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High summer in Helmand Province, Afghanistan.Two young soldiers, Milo and Zac, are on a mission which could really make their names. Their special duties team is to ambush and capture a notorious Taliban leader.The operation has been meticulously planned and set up. But suddenly – all is chaos.The hunters are now the hunted. To reach safety they must make their way through fifty kilometres of hostile territory, with a Taliban captive and a young, frightened woman in tow. Perilous at every turn, the journey is the biggest test any of them has ever faced, and it will change their lives forever.

Reviews

A triumph of storytelling. The first great novel of the Afghan war.
Major Chris Hunter, author of <i>Extreme Risk</i>
Read it and enjoy a novel of great subtlety and insight; one that explores the age-old themes of loyalty, humanity and forgiveness, and that you finish feeling strangely optimistic about the future.
Saul David
Impressively authentic. The author knows his subject, British infantry soldiers and their fight in Helmand, very well and his instinctive understanding of the military should satisfy even those harshest of critics, the very men and women who have served in Afghanistan
<i>Evening Standard</i>
Crisp, action-packed tale set in Afghanistan . . . the material is so powerful that [Bishop] fashions it into a compelling novel.
<i>Mail on Sunday</i>
Bishop's first-hand experience of Afghanistan as a foreign correspondent lends authenticity to a tightly constructed wartime tale of friendship and heroism.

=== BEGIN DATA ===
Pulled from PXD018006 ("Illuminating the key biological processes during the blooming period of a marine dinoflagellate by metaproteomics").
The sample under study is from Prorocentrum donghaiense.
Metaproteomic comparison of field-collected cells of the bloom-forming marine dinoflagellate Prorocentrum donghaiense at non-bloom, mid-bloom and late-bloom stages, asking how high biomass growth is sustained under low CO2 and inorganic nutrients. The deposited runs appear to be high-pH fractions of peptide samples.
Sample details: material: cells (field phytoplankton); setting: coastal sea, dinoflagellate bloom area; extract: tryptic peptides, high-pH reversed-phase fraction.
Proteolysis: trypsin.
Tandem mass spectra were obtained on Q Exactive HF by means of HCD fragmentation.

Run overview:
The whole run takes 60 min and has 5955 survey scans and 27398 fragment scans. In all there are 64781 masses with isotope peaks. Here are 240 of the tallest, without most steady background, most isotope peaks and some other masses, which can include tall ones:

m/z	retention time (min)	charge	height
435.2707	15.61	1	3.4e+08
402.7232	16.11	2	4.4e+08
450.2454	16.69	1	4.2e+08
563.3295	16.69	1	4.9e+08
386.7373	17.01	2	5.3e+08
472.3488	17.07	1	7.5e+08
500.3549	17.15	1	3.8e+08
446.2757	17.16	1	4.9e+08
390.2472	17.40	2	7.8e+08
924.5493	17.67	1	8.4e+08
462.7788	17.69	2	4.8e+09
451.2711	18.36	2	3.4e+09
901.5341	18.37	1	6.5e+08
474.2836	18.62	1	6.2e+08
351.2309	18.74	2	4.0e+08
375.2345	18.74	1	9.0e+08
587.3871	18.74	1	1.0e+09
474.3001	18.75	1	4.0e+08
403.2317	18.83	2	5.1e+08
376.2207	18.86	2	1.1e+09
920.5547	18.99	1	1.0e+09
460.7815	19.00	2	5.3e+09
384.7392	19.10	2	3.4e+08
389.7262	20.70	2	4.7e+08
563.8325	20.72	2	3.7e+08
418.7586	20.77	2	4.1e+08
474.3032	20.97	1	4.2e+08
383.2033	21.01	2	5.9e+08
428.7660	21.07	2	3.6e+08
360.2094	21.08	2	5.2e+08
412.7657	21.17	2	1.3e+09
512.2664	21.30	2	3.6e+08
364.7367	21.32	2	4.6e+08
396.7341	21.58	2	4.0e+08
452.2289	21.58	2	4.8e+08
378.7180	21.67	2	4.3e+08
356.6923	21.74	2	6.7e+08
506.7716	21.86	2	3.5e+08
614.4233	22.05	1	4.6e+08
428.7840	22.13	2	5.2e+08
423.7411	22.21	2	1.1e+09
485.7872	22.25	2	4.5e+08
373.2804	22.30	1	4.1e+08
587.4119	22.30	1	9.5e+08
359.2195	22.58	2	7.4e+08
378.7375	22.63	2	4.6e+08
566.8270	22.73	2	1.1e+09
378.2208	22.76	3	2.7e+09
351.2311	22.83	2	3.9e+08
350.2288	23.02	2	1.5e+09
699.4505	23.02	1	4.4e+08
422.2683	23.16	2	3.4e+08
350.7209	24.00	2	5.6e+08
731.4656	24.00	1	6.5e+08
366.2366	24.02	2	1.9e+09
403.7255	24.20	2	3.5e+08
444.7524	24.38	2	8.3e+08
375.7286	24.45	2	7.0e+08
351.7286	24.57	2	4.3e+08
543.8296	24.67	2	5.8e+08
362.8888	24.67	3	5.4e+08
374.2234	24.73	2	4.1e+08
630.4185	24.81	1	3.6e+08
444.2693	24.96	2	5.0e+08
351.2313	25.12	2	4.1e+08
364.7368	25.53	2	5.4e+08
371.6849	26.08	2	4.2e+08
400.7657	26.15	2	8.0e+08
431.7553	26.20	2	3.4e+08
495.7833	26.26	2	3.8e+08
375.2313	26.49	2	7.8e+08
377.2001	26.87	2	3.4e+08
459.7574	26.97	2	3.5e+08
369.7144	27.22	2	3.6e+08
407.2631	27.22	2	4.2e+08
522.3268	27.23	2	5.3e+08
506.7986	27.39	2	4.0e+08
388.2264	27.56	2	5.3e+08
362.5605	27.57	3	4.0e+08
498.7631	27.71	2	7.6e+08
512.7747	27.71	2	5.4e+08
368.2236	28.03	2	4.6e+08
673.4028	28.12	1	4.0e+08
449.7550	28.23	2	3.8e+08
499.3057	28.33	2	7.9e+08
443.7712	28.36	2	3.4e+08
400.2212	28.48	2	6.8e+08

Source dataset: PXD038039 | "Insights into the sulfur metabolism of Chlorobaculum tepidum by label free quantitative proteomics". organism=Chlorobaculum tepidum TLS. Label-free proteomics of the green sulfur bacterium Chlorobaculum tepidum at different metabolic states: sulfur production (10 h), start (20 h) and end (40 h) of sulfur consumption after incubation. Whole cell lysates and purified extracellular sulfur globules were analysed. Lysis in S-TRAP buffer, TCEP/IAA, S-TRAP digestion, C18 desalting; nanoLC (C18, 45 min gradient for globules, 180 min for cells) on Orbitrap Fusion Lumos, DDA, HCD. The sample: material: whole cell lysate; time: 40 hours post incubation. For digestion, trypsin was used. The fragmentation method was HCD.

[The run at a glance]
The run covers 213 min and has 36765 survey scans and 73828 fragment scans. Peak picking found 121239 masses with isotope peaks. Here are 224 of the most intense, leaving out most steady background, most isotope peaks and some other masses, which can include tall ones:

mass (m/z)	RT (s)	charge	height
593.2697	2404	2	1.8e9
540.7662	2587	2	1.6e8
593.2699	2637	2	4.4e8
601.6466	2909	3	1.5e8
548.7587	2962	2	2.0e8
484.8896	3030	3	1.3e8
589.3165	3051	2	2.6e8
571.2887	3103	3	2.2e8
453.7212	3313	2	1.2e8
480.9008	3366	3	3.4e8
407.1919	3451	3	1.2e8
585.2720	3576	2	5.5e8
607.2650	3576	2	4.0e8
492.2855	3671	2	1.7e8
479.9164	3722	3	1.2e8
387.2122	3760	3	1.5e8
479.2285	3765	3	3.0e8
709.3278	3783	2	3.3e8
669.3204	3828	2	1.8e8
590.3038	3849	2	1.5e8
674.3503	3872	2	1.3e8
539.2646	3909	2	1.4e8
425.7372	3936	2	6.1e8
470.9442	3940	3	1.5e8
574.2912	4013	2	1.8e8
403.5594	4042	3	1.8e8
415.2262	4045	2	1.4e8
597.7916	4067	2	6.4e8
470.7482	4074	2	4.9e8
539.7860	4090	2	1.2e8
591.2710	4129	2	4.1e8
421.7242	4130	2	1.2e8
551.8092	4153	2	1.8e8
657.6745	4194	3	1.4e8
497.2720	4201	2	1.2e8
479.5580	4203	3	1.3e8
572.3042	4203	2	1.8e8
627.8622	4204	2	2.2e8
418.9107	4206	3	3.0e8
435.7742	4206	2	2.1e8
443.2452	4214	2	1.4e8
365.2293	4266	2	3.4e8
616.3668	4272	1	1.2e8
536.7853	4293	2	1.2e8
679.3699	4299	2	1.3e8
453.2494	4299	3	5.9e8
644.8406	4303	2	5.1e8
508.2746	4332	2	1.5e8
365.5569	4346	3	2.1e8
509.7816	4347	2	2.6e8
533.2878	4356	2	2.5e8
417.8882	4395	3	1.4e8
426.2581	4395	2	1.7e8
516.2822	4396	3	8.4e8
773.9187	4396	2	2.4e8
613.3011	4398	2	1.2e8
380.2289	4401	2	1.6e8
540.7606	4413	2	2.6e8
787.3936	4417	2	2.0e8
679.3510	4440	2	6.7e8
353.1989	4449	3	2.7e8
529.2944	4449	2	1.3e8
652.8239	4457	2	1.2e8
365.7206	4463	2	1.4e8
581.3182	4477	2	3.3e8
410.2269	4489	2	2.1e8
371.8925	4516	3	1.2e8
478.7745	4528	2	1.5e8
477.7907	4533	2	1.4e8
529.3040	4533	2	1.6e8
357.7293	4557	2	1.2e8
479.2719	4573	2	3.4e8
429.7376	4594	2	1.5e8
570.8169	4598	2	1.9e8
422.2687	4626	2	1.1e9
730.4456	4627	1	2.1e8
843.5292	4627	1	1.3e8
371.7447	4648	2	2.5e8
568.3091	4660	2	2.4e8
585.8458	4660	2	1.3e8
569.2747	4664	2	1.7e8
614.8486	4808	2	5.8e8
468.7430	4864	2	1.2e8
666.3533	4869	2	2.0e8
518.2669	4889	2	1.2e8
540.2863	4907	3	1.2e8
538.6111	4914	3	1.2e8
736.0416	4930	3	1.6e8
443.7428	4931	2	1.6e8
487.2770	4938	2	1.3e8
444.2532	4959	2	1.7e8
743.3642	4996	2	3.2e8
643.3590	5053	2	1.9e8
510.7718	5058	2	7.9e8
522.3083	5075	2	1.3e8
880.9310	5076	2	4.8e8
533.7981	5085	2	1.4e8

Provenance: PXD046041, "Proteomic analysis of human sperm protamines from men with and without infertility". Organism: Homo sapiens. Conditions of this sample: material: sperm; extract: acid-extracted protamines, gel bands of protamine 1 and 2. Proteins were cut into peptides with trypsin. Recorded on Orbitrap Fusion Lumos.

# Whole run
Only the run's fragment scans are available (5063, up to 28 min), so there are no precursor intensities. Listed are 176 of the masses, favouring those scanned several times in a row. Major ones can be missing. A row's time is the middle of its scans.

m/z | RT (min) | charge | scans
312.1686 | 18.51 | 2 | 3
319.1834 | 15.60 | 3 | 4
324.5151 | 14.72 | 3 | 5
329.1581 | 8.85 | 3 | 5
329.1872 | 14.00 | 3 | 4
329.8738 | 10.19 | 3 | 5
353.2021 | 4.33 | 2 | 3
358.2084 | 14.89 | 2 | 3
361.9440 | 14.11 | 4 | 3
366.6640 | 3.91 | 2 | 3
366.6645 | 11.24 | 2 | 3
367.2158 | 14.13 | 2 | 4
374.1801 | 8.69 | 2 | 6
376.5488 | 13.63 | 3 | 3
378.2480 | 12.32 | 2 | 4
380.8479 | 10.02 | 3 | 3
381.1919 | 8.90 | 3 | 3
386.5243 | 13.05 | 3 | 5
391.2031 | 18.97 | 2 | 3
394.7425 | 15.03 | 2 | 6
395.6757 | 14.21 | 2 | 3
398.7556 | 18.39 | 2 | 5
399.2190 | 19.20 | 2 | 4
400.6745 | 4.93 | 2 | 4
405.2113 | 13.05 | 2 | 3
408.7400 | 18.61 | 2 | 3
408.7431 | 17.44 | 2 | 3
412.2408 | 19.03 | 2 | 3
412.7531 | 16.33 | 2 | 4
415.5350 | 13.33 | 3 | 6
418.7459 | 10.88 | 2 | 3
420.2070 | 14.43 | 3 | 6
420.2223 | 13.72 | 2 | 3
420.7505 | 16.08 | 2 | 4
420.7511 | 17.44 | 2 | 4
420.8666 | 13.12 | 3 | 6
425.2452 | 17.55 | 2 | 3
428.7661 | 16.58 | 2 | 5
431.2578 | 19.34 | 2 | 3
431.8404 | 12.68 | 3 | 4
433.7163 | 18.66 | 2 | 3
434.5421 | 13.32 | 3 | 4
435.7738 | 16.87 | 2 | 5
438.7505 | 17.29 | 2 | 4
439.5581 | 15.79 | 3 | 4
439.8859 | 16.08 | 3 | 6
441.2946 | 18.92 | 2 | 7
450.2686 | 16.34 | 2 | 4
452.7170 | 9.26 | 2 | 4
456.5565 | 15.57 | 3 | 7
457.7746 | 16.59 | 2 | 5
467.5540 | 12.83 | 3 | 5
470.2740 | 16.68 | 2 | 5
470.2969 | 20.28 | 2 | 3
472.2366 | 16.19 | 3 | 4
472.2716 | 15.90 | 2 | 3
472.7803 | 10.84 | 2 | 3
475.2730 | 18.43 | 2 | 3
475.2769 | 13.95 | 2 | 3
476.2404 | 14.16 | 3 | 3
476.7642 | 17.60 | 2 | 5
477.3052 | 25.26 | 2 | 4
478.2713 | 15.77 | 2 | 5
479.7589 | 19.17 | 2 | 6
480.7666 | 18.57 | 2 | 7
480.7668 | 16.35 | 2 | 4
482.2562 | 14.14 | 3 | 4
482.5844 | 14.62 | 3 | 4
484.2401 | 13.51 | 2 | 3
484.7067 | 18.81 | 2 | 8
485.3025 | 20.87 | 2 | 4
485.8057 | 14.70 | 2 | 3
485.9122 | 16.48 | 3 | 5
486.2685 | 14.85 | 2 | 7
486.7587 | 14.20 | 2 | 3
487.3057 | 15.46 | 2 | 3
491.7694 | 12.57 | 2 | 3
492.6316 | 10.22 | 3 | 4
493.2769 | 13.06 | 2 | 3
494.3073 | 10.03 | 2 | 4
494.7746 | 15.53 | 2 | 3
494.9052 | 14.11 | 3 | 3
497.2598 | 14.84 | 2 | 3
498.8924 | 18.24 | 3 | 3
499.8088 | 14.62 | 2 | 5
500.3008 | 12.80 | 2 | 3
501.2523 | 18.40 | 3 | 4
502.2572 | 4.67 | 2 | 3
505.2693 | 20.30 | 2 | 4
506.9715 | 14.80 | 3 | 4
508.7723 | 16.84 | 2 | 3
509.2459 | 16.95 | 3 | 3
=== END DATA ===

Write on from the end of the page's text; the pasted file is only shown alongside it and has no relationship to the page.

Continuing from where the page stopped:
<i>Sunday Telegraph</i>
FOLLOW ME HOME does the details and the heroics well. It is a good, easy read and impressively authentic . . . Insofar as any book about a troubling, complex, bloody, contemporary conflict can be entertaining, this one is . . . It is a ripping yarn in which the swash and buckle of old has been replaced with the crack and thump of sniper rifle.
<i>Scotsman</i>
One of the most honest and evocative stories to come out of the war in Afghanistan. Authored by the acclaimed front line war reporter, this tale plays with ideas of love against a haunting backdrop of terror.
<i>Oxford Today</i>
Read it and enjoy a novel of great subtlety and insight; one that explores the age-old themes of loyalty, humanity and forgiveness, and that you finish feeling strangely optimistic about the future.
<i>Country Life </i>
The first great novel of the Afghan war
<i>Sun</i>
Patrick Bishop turns novelist in this beautifully crafted love story. In its evocation of time and place it rings true at every turn.
Mail on Sunday
A measured, lyrical novel of remarkable scope and poise, A GOOD WAR is also replete with the realism and authenticity that are the author's hallmark...wonderfully evocative...A GOOD WAR confirms Patrick Bishop as a writer of fiction who has come of age
Damien Lewis, bestselling author of <i>Cobra Gold</i>
One of the most profoundly moving books about the war to have emerged in recent memory
<i>Sunday Telegraph</i> on <i>Bomber Boys</i>
Bishop writes an exciting aerial dogfight, rich in the telling detail that makes for authenticity. Yet this is a good deal more than a bloke's yarn, with well-drawn, convincing characters and plenty of what the movie-makers used to call love interest, too.
Daily Mail
As one of the bravest and best war correspondents alive, Bishop has an instinctive sympathy for his subject
<i>Standard</i> on <i>Bomber Boys</i>
A terrific book, so riveting, exciting and moving...a true memorial
<i>Spectator</i> on <i>Bomber Boys</i>
Superbly written and authoritative
<i>Observer</i> on <i>Bomber Boys</i>
The pared-down simplicity of Bishop's narrative is made even more effective by details conjured from his own experience as a foreign reporter in war zones.
<i>The Sunday Times</i>
a compelling variant on the theme of soldiers trapped in enemy territory and striving to get home... The pared down simplicity of Bishop's narrative is made even more effective by details conjured from his own experience as a foreign reporter in war zones.
<i>The Sunday Times<i>